COIN Quotes… here’s my contribution

Read Abu Muqawama’s posts Counterinsurgency Reading List and COIN Book Club if you are a) interested in COIN, b) interested in public diplomacy or strategic communications, or c) interested at all in how wars will be fought in the near to long term.

Here are two contributions to Abu Muqawama’s nuggets of wisdom from the readings that should be read by those interested in (a), (b), or (c) above. The first is from page 14 of David Galula’s 1965 CounterInsurgency Warfare: Theory and Practice (Praeger):

Propaganda — A One Sided-Weapon

The asymmetrical situation has important effects on propaganda. The insurgent, having no responsibility, is free to use every trick; if necessary, he can lie, cheat, exaggerate. He is not obliged to prove; he is judged by what he promises, not by what he does. Consequently, propaganda is a powerful weapon for him. With no positive policy but with good propaganda, the insurgent may still win.

The counterinsurgent is tied to his responsibilities and to his past, and for him, facts speak louder than words. He is judged on what he does, not on what he says. if he lies, cheats, exaggerates, and does not prove, he may achieve some temporary successes, but at the price of being discredited for good. And he cannot cheat much unless his political structures are monolithic, for the legitimate opposition in his own camp would soon disclose his every psychological maneuver. For him, propaganda can be no more than a secondary weapon, valuable only if intended to inform and not to fool. A counterinsurgent can seldom cover bad or nonexistent policy with propaganda.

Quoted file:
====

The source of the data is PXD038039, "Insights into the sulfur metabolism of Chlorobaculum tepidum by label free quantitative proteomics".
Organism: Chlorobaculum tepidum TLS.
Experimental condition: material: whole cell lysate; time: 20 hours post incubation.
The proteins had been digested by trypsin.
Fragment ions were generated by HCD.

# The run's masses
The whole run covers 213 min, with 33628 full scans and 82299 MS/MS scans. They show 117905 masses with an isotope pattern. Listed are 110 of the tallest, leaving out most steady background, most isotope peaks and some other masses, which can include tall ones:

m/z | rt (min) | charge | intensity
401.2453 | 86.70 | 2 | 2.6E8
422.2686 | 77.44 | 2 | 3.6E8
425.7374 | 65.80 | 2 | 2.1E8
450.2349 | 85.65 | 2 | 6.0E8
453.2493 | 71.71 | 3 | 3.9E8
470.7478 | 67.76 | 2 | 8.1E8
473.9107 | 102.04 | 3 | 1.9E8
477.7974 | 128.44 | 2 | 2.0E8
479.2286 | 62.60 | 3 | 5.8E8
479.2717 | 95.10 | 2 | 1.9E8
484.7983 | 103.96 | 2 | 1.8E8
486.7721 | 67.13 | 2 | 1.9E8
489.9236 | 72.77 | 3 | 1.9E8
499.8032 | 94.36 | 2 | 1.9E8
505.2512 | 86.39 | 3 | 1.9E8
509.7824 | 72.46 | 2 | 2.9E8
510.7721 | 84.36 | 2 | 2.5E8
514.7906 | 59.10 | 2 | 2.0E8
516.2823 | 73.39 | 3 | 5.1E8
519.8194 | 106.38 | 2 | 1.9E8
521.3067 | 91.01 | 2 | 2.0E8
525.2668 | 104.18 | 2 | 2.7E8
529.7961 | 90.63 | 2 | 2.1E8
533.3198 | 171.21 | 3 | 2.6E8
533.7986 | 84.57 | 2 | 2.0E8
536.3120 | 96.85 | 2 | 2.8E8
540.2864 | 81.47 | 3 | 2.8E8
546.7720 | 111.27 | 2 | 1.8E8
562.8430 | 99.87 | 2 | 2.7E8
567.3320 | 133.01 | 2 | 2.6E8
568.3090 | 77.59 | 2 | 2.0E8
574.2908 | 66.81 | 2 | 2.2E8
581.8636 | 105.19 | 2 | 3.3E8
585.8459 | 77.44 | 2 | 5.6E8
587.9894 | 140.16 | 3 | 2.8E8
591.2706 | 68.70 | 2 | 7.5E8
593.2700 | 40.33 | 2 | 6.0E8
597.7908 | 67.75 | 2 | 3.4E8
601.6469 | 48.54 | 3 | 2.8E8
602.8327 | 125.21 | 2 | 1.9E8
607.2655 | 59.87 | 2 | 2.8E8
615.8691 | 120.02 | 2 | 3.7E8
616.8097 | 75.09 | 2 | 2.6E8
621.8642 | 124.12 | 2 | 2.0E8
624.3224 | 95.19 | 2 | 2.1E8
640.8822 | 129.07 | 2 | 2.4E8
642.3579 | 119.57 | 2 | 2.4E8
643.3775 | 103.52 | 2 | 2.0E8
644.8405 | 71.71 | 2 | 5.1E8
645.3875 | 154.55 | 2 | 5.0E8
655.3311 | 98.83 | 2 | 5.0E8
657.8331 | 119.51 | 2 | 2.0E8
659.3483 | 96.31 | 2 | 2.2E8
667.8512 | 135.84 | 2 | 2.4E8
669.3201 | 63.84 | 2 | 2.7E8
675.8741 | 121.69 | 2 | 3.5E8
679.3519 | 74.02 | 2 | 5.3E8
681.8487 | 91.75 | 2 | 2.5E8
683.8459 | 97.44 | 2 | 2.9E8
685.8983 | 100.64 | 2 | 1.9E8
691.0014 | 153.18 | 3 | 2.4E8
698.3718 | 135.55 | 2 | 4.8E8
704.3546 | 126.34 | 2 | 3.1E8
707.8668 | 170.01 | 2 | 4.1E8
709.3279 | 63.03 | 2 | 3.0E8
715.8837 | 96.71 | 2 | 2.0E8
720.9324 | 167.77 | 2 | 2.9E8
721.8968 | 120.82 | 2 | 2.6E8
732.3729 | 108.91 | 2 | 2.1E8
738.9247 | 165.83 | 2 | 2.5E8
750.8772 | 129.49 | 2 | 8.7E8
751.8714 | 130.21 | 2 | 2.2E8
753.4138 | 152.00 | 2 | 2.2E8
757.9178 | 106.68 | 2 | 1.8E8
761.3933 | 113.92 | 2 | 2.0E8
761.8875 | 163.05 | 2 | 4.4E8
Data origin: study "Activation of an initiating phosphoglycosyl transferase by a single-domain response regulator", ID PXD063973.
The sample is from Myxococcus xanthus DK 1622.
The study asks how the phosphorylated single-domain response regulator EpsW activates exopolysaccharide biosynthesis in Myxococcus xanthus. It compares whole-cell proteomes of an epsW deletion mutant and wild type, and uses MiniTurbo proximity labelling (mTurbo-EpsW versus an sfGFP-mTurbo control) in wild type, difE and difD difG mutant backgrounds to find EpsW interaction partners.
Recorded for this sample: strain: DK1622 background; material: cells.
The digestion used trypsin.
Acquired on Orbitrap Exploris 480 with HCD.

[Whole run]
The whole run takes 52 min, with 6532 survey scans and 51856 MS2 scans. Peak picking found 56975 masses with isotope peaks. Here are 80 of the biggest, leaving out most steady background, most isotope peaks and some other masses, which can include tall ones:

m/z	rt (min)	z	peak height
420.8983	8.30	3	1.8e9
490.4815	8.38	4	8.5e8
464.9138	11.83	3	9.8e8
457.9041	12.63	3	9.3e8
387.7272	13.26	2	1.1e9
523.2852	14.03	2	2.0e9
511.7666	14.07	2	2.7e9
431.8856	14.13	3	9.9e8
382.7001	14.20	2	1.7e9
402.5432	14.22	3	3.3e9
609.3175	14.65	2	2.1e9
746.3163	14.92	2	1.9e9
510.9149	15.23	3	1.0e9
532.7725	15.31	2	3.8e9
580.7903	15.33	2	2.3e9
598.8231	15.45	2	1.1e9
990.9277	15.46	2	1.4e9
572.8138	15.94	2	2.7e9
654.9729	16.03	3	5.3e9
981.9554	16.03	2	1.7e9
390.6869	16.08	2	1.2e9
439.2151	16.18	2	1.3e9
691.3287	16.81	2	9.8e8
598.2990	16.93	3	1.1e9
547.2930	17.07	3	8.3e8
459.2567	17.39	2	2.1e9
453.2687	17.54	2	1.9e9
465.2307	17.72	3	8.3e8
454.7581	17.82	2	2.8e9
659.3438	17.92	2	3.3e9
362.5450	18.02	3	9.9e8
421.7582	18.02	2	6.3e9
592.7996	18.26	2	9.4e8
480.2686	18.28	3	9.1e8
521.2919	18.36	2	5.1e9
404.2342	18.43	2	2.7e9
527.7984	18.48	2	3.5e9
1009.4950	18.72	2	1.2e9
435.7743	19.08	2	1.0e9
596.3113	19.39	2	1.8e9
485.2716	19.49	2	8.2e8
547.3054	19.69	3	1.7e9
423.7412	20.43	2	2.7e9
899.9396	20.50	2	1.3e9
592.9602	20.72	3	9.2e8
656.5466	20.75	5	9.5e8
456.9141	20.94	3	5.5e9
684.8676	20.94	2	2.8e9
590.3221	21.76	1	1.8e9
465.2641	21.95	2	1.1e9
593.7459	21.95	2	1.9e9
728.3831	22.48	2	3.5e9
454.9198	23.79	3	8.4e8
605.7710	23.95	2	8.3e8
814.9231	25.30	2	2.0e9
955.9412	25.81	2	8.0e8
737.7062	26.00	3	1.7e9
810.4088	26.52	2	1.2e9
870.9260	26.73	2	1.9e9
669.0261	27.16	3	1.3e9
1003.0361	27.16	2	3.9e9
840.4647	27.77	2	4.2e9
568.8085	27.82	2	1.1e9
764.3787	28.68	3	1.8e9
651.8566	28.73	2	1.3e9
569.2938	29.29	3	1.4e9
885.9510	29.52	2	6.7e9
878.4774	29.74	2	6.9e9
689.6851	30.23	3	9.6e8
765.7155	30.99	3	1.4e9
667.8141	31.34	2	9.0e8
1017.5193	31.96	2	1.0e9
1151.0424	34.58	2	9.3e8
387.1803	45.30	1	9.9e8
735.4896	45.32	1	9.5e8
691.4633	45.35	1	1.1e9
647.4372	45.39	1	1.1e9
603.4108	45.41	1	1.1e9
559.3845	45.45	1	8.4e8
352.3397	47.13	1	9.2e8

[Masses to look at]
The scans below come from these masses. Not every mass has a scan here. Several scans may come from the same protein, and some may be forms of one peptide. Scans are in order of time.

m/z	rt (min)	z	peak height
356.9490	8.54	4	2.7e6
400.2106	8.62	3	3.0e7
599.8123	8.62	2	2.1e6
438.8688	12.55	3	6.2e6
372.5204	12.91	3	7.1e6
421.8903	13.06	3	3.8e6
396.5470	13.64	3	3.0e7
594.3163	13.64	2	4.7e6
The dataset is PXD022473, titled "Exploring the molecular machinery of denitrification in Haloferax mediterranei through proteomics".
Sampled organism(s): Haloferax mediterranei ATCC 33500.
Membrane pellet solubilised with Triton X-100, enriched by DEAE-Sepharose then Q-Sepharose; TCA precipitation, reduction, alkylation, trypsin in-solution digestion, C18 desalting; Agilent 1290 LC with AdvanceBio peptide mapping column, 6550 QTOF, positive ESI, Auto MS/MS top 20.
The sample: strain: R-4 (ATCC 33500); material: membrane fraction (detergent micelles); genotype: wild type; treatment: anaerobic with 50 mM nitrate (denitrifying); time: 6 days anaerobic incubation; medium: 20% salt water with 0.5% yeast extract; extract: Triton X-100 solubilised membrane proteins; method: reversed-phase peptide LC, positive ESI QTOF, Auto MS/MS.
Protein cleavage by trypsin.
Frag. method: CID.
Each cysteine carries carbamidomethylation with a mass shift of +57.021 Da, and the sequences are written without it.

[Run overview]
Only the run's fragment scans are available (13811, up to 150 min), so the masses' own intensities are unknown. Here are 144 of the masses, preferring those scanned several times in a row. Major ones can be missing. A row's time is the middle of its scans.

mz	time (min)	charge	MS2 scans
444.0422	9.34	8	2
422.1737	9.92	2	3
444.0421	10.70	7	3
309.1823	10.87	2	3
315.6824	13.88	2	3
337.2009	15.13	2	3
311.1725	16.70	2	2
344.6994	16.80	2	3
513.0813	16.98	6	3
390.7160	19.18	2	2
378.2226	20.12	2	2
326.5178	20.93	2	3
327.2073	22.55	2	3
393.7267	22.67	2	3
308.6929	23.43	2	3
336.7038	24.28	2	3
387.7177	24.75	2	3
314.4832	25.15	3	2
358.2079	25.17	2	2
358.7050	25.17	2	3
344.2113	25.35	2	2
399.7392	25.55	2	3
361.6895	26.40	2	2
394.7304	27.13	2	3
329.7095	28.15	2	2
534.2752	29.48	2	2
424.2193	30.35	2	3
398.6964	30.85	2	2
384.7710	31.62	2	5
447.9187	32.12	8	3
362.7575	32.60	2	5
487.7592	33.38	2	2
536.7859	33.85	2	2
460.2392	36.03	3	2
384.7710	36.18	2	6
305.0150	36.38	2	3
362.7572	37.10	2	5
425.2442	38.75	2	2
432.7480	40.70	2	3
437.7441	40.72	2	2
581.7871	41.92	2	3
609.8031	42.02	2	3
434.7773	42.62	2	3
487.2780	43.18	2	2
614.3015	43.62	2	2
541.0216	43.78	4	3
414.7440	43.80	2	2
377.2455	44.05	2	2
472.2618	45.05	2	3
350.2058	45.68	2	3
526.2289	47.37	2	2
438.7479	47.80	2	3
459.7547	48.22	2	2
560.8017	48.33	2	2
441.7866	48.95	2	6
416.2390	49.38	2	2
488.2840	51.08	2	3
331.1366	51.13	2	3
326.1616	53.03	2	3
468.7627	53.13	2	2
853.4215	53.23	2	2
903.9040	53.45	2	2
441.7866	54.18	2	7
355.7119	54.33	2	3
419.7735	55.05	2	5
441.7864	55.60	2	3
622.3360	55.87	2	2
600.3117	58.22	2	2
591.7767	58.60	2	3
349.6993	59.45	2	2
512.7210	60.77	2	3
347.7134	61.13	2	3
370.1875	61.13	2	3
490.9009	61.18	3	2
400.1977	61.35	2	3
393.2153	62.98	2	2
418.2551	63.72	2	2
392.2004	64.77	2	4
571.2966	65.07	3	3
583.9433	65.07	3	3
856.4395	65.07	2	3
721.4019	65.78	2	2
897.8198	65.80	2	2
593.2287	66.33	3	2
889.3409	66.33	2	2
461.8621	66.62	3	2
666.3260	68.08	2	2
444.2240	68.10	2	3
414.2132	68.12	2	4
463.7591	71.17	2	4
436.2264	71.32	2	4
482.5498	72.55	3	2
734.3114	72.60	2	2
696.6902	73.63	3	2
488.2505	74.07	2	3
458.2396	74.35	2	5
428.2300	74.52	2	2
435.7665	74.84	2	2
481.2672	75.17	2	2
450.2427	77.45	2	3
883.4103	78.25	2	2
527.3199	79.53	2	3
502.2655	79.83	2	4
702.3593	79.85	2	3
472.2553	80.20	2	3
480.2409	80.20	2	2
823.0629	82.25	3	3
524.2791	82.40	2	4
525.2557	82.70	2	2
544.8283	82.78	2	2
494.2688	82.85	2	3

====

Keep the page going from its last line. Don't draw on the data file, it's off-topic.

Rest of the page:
Galula shouldn’t just be required reading in war colleges, but also in programs on public diplomacy and strategic communications. Public diplomacy and strategic communications must both be national security priorities as it is in these realms that potential kinetic conflict could be prevented. For that, see Sun Tzu.

The second is my own:

The fungibility of force decreases as information asymmetry increases.

In other words, the pen can be mightier than the sword in a world were perceptions matter more than fact.